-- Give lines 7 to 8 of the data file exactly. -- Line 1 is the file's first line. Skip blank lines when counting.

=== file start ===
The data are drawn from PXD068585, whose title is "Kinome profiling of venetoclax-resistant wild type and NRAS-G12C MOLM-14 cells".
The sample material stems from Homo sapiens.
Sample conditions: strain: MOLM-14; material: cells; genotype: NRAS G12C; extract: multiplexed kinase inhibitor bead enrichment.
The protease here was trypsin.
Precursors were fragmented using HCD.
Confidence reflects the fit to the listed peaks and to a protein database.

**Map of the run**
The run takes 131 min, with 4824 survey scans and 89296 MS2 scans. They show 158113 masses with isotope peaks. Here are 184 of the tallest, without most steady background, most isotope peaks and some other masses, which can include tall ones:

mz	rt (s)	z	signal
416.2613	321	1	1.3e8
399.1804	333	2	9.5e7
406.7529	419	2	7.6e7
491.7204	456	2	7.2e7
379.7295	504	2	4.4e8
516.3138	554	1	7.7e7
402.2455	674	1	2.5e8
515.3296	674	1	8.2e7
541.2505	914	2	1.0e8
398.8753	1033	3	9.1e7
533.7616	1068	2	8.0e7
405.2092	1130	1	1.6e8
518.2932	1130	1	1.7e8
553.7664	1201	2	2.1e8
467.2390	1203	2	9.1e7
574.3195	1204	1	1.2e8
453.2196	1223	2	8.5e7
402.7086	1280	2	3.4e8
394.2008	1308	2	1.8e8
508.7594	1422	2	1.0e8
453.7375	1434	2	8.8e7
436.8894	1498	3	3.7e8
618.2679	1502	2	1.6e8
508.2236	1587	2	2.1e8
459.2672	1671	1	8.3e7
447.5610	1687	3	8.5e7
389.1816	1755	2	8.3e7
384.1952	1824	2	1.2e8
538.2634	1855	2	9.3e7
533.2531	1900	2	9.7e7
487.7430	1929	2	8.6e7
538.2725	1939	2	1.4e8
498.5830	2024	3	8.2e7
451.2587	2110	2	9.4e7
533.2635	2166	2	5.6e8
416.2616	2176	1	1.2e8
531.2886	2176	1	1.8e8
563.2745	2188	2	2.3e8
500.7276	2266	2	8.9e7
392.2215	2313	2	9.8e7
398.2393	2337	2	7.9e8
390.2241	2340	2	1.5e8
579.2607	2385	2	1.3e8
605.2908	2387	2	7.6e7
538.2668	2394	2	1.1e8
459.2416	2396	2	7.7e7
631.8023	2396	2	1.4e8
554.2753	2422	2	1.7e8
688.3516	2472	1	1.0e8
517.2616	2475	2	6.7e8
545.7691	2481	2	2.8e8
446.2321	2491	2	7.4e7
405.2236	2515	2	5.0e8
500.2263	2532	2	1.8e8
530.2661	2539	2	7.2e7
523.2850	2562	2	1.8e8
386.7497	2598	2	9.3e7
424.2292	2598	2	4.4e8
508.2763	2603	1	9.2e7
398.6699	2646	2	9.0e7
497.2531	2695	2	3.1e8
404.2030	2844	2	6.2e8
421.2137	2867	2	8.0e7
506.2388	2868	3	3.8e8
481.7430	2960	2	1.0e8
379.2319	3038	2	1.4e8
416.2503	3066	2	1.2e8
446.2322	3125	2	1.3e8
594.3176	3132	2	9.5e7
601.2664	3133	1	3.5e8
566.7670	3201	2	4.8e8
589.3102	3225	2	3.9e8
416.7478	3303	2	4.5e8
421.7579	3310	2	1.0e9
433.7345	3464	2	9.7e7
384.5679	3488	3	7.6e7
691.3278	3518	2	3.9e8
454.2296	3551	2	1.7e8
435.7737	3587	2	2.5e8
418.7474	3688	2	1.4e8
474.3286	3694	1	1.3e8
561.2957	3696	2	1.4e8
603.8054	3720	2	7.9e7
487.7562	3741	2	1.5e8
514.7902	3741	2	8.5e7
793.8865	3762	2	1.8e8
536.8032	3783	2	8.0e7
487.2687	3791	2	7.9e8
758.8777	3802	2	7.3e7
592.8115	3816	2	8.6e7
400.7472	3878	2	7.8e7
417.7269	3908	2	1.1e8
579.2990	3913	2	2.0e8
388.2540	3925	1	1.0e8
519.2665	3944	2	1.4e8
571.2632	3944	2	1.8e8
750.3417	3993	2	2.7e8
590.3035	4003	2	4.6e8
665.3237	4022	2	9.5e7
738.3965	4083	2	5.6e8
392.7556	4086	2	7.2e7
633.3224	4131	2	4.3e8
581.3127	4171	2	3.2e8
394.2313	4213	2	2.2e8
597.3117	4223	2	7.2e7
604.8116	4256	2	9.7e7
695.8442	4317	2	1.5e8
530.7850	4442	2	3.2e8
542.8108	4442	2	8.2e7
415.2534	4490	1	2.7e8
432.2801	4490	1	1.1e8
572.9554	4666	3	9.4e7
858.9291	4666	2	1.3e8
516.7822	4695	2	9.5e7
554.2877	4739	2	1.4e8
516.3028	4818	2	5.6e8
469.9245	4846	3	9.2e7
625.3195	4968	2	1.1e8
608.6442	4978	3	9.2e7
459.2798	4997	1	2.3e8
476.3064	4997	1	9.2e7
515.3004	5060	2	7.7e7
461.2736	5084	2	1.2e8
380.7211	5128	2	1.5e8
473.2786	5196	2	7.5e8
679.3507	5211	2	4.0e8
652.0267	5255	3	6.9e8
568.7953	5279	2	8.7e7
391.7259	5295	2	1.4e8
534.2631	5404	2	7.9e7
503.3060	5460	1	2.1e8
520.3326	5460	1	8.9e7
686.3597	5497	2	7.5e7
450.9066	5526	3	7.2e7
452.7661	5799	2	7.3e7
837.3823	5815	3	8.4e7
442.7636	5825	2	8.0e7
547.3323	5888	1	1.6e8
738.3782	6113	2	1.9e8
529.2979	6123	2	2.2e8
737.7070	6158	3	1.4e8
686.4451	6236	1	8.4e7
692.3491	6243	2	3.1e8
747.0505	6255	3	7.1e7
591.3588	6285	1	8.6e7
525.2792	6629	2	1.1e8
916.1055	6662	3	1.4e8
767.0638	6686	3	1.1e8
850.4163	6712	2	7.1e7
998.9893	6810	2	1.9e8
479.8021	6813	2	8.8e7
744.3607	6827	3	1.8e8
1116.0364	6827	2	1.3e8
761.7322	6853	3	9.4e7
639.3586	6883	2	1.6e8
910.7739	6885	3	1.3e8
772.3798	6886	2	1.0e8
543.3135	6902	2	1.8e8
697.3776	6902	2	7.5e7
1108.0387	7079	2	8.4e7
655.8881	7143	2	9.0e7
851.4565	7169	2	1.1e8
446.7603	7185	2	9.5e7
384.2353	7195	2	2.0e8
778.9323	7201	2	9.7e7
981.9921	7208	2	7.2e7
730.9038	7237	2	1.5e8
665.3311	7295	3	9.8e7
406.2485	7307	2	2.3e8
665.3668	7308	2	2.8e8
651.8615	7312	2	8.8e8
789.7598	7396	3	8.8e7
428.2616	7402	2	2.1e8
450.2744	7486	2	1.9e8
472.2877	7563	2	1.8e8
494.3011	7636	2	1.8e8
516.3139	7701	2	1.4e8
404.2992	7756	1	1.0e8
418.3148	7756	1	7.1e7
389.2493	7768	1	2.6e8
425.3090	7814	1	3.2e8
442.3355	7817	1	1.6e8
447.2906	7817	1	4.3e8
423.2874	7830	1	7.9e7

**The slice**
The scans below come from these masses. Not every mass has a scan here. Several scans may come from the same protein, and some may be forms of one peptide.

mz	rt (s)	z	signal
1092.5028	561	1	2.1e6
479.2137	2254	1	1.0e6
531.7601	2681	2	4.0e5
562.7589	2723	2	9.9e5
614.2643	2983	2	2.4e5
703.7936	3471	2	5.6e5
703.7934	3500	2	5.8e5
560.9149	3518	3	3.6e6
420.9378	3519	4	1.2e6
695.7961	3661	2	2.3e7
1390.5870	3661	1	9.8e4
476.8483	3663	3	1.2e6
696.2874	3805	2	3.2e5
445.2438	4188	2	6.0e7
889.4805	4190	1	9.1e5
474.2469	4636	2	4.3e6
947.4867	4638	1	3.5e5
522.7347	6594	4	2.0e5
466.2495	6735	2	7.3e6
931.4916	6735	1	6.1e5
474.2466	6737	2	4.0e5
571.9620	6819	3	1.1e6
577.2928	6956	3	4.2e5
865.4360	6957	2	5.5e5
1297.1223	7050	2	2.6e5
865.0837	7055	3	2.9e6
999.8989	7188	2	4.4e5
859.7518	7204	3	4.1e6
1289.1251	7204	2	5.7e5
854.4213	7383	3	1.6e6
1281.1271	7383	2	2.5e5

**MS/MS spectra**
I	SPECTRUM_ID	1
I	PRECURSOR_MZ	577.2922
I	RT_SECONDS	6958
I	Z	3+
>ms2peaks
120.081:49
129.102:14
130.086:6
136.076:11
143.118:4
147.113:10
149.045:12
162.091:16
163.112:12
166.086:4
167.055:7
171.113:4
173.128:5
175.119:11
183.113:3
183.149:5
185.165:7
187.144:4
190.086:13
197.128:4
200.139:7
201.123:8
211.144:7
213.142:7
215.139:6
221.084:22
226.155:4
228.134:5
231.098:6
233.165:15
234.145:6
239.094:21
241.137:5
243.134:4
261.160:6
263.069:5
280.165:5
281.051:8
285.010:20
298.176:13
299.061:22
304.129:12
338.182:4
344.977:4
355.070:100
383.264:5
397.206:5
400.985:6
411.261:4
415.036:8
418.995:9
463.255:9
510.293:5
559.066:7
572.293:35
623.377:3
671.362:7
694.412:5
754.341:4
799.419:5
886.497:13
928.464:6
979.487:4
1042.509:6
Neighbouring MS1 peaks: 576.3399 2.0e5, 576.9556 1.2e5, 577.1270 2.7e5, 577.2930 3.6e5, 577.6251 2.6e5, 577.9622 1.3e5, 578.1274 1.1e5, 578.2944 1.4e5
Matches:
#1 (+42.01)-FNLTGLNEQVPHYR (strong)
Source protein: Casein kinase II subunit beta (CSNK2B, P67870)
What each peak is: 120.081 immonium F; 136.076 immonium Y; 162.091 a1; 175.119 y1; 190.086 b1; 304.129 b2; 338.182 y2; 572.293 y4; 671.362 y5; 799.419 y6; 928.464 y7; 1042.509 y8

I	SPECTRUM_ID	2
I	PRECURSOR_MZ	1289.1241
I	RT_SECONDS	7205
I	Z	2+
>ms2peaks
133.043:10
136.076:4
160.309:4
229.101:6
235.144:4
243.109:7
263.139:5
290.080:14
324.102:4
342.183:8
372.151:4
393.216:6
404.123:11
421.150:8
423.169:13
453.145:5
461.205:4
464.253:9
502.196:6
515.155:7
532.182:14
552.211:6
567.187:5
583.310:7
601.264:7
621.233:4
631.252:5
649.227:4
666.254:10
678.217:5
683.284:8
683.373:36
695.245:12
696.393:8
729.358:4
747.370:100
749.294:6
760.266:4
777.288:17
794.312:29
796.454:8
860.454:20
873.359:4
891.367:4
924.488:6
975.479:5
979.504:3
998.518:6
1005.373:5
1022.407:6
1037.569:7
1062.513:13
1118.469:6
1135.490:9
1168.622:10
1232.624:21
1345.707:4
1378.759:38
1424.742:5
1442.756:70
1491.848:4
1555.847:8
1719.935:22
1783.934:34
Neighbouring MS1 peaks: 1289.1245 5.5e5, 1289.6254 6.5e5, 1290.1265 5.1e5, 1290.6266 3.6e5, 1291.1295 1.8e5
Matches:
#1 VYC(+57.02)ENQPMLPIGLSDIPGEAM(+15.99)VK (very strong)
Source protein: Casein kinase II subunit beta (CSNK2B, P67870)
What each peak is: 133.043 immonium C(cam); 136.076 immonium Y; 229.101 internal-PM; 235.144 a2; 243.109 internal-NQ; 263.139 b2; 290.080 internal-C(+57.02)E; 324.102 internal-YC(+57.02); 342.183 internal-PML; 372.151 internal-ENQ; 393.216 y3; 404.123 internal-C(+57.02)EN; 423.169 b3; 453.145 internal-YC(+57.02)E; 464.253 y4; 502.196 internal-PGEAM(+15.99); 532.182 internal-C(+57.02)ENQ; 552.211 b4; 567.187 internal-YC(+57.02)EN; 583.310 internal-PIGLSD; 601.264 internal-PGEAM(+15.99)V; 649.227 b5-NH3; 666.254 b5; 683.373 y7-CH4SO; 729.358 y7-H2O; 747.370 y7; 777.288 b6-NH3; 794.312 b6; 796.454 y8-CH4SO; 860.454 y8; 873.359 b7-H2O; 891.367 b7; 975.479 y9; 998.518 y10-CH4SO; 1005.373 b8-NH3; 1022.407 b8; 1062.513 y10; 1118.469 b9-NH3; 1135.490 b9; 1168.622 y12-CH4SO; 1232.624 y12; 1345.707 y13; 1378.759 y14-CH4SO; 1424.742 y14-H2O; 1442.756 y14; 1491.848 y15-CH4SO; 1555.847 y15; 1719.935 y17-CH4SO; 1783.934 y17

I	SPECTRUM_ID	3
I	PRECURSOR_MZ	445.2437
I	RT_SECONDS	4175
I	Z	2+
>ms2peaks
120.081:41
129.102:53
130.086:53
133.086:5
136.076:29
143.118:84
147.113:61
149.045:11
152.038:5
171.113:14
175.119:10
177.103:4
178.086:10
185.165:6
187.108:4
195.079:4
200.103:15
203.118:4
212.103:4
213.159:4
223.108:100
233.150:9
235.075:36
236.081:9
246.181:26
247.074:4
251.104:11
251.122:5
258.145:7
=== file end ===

**Map of the run**
The run takes 131 min, with 4824 survey scans and 89296 MS2 scans. They show 158113 masses with isotope peaks. Here are 184 of the tallest, without most steady background, most isotope peaks and some other masses, which can include tall ones: